In 1903, W.E.B. Du Bois famously articulated the experience of double consciousness as “this sense of always looking at one’s self through the eyes of others… two souls, two thoughts, two unreconciled strivings”. Over a century later, this experience still resonates with many African Americans, and perhaps especially many middle class African Americans, who find themselves having to navigate multiple, and sometimes conflicting, norms and identities, given their more central positioning along the socioeconomic and sociocultural spectrum of American society. In this paper, I offer an autoethnographic account of my experience as a middle class, middle-aged, African American female from the southern U.S., who is a native speaker of AAE and a linguist. Using recordings of myself in a variety of settings, I explore the range of features that I employ along the standard-vernacular continuum and provide an analytic perspective that is, at once, both inductive and deductive in its approach. I also offer a glimpse into a segment of the African American speech community that has been underrepresented in sociolinguistic research and make the case for why linguists must continue to extend definitions of the African American speech community beyond the working classes.
Braille and language processing.
“I’ve never known a white person to live on Hill Street:” Racializing Gentrification through Framing and Erasure
Gentrification, the “production of urban space for progressively more affluent users” (Hackworth 2001) is quite possibly the most well-studied phenomenon in urban studies, urban geography, and allied fields which deal with urban culture. It has, however, been seriously under-theorized and under-explored by linguists, with its studies being limited mostly to studies of linguistic landscape. In this talk, I discuss data from an ongoing project in Anacostia, Washington, D.C., an historically-Black neighborhood which has undergone rapid change in the 2010s. Despite that during the time the data was collected, the neighborhood was experiencing an influx of affluent African Americans, the process of gentrification is still thought of as being primarily driven by whites, a la the “white offensive” documented by Mary Patillo (2010, 2013) in her work on Chicago’s northern suburbs. Using data from 34 sociolinguistic interviews, I trace three frames of how Black residents of the neighborhood evaluate white presence in the neighborhood: neutrally, as a novelty, negatively, as a takeover, and positively, as diversity. I argue that these three frames have the effect of erasing the existence of Black newcomers, which in turn re-produces Big-D discourses which see gentrification as a purely racial, rather than economic issue. This in turn, allows the community members to position the neighborhood’s Black residents—old and new, lower income and affluent,—as a single cohesive community staking a firm claim on Black urban space.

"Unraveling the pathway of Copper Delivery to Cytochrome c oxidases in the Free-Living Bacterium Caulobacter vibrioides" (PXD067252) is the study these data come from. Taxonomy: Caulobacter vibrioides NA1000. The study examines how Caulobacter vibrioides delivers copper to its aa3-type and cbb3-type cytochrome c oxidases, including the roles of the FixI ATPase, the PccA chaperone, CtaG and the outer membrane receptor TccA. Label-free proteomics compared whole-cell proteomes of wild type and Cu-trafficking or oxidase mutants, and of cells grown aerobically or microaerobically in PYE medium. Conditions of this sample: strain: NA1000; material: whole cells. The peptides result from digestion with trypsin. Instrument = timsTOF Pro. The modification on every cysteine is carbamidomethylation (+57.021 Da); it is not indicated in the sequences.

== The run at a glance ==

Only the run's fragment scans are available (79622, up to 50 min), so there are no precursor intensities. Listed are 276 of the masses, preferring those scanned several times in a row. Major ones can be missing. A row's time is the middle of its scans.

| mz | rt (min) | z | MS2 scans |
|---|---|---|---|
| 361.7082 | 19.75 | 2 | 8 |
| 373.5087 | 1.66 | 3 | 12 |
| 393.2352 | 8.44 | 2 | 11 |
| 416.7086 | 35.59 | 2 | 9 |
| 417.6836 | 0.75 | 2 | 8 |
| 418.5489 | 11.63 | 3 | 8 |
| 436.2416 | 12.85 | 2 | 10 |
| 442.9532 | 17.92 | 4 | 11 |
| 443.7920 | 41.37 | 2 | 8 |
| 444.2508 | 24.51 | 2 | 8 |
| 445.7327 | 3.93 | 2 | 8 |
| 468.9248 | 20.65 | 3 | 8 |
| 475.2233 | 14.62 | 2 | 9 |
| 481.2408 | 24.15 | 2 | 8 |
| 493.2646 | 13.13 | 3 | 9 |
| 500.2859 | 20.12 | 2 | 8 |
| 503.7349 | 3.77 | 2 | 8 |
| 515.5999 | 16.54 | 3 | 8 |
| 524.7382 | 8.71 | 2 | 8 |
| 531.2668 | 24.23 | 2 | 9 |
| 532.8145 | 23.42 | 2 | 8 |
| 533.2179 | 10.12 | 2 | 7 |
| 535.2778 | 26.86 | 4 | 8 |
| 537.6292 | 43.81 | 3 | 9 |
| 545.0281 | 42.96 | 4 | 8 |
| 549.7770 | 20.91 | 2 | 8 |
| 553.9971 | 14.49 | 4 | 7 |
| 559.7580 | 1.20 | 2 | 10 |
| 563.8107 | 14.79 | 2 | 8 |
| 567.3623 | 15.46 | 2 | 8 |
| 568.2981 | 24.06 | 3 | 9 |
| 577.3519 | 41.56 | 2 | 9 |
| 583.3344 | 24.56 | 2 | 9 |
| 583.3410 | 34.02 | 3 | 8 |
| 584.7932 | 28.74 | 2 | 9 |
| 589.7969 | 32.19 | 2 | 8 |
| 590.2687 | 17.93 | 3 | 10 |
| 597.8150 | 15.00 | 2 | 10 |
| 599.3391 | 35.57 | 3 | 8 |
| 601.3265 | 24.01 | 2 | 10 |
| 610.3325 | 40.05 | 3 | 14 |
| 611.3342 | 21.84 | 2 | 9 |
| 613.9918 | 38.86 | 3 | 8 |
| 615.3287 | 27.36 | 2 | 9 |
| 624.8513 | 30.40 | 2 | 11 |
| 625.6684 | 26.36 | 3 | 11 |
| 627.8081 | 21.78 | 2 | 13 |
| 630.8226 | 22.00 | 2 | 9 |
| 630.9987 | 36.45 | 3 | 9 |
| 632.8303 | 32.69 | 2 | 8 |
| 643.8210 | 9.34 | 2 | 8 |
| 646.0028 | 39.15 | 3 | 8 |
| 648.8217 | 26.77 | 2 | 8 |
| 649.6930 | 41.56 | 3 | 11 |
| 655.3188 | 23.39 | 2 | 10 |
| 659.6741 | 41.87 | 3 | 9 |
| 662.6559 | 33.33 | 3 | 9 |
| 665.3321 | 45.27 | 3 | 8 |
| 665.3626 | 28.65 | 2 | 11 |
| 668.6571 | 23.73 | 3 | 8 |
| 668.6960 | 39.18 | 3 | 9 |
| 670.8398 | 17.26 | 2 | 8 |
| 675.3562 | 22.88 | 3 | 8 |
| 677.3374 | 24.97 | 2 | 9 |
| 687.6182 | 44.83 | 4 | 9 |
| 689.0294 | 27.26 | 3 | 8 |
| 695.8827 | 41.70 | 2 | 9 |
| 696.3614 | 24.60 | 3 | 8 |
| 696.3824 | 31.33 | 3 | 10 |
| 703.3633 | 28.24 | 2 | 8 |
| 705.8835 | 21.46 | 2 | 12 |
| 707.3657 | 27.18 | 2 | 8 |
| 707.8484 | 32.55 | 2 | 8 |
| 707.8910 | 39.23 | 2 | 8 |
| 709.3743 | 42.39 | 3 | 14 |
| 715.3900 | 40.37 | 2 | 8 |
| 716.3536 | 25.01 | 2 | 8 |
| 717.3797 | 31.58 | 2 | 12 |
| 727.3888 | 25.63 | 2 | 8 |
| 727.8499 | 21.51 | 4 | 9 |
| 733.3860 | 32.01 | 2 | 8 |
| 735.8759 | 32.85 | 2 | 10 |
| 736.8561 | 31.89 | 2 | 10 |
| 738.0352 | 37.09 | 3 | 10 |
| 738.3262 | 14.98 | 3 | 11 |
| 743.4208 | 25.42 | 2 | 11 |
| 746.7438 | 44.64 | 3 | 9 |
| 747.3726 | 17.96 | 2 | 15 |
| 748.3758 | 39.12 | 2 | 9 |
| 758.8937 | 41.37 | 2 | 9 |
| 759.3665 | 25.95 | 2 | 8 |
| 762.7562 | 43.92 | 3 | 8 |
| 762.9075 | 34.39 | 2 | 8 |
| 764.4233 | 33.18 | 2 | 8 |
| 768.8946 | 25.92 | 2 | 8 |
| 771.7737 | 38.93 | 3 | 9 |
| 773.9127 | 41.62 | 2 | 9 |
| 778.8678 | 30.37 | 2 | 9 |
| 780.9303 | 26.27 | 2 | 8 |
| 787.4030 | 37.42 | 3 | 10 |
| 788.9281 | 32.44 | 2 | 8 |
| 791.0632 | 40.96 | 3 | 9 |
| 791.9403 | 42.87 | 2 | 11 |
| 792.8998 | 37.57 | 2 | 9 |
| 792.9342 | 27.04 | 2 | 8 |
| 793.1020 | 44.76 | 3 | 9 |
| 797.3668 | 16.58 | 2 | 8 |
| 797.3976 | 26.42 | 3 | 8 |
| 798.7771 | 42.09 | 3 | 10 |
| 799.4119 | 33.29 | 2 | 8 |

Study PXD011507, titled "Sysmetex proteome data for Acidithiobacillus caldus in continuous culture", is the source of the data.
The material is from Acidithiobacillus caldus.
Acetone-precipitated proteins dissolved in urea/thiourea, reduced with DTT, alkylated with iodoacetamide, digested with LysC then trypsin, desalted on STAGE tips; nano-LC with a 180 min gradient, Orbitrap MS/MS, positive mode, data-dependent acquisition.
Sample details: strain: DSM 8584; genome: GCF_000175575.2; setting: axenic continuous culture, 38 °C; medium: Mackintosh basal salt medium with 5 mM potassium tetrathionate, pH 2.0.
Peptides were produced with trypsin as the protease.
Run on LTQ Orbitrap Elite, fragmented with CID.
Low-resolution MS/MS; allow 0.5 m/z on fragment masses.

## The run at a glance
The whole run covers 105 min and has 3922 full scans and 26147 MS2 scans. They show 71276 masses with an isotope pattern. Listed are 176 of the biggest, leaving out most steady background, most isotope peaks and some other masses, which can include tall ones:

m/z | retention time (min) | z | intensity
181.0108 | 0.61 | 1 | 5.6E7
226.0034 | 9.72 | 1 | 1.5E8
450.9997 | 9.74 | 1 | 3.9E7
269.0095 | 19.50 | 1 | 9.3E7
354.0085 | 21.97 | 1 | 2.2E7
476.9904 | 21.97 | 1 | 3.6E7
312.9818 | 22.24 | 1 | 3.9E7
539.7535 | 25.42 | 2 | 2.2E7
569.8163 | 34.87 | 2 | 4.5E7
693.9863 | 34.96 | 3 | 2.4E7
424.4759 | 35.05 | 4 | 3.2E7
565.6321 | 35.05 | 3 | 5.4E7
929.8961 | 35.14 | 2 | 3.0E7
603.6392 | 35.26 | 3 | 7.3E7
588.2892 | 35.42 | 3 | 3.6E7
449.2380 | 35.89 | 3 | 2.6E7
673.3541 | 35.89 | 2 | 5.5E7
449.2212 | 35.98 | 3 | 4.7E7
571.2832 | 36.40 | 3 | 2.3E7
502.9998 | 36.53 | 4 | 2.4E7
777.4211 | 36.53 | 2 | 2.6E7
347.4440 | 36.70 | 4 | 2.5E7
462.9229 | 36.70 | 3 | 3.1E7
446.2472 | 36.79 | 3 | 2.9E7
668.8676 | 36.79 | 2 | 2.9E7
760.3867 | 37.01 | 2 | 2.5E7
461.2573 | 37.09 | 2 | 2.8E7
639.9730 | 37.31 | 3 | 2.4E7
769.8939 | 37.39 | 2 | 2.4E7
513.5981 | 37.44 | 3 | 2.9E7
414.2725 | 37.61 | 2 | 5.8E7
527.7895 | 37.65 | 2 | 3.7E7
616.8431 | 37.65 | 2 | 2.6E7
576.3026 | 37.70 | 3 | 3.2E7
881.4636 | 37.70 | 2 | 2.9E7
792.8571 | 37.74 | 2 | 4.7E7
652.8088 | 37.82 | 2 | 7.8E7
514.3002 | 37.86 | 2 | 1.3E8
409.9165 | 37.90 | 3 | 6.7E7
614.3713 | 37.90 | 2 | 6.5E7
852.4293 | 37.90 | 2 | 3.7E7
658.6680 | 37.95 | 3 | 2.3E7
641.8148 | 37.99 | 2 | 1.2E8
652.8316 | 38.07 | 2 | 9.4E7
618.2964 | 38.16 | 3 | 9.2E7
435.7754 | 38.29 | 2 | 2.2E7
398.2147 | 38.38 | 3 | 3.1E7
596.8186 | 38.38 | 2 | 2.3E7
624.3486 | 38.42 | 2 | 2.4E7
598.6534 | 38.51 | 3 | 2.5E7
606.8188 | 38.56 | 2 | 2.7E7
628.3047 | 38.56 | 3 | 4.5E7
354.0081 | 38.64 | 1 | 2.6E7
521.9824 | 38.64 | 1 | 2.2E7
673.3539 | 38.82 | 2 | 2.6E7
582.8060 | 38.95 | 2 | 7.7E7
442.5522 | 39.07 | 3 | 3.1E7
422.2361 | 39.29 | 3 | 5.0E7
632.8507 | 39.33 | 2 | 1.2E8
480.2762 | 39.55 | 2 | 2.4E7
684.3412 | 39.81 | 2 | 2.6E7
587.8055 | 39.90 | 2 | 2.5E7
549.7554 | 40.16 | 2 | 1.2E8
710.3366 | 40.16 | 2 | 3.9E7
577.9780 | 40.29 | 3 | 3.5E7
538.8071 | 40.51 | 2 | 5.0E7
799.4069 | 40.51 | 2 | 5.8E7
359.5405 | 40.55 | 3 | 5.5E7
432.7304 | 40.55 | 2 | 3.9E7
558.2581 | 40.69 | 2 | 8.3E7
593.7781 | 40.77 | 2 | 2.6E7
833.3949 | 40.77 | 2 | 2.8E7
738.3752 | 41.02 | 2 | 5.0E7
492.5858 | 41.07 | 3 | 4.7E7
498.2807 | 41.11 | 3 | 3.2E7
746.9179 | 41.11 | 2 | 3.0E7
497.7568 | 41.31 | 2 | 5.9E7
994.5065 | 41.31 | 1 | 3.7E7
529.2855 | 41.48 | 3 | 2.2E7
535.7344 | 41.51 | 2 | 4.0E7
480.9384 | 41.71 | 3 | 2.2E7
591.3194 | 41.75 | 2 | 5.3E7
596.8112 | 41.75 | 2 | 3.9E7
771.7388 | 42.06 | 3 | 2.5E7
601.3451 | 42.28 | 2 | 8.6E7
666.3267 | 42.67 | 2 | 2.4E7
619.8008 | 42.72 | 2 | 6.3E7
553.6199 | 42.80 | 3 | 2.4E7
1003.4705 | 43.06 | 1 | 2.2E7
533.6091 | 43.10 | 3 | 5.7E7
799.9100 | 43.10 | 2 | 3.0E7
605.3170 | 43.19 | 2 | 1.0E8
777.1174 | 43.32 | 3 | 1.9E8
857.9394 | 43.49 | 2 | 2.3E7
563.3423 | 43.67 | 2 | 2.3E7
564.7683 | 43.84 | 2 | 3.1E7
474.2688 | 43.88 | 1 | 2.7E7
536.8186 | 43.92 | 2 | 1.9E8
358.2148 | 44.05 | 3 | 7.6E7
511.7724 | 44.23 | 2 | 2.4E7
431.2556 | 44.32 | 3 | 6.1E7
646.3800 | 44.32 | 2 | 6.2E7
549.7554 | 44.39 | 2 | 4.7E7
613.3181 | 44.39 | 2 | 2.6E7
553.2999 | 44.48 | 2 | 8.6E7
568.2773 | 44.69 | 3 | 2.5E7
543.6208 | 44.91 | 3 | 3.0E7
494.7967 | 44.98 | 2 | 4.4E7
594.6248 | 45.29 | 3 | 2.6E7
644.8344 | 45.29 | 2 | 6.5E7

Dunstan is the NCSU Assistant Director of the Office of Assessment. Her research examines dialect as an element of diversity that shapes the college experience, particularly for speakers of non-standardized dialects of English. Dunstan and Jaeger (2015) found that students from rural, Southern Appalachia felt that their use of a regional dialect put them at a disadvantage in the college classroom. The students interviewed by Dunstan reported that “they had been hesitant to speak in class, felt singled out, dreaded oral presentations, tried to change the way they talked, and felt that they had to work harder to earn the respect of faculty and peers”. In addition to speaking about her work with Appalachian college students, Dunstan would accompany members of the Department of Linguistics to a meeting with the UK office of Academic and Student Affairs to discuss how to meet the needs of all UK students, regardless of linguistic background.
This talk is made possible by generous support from our friends in Modern and Classical Languages, Literatures and Cultures; English; Gender and Women’s studies; Sociology; Writing, Rhetoric and Digital Studies; African American and Africana Studies; and the College of Arts and Sciences.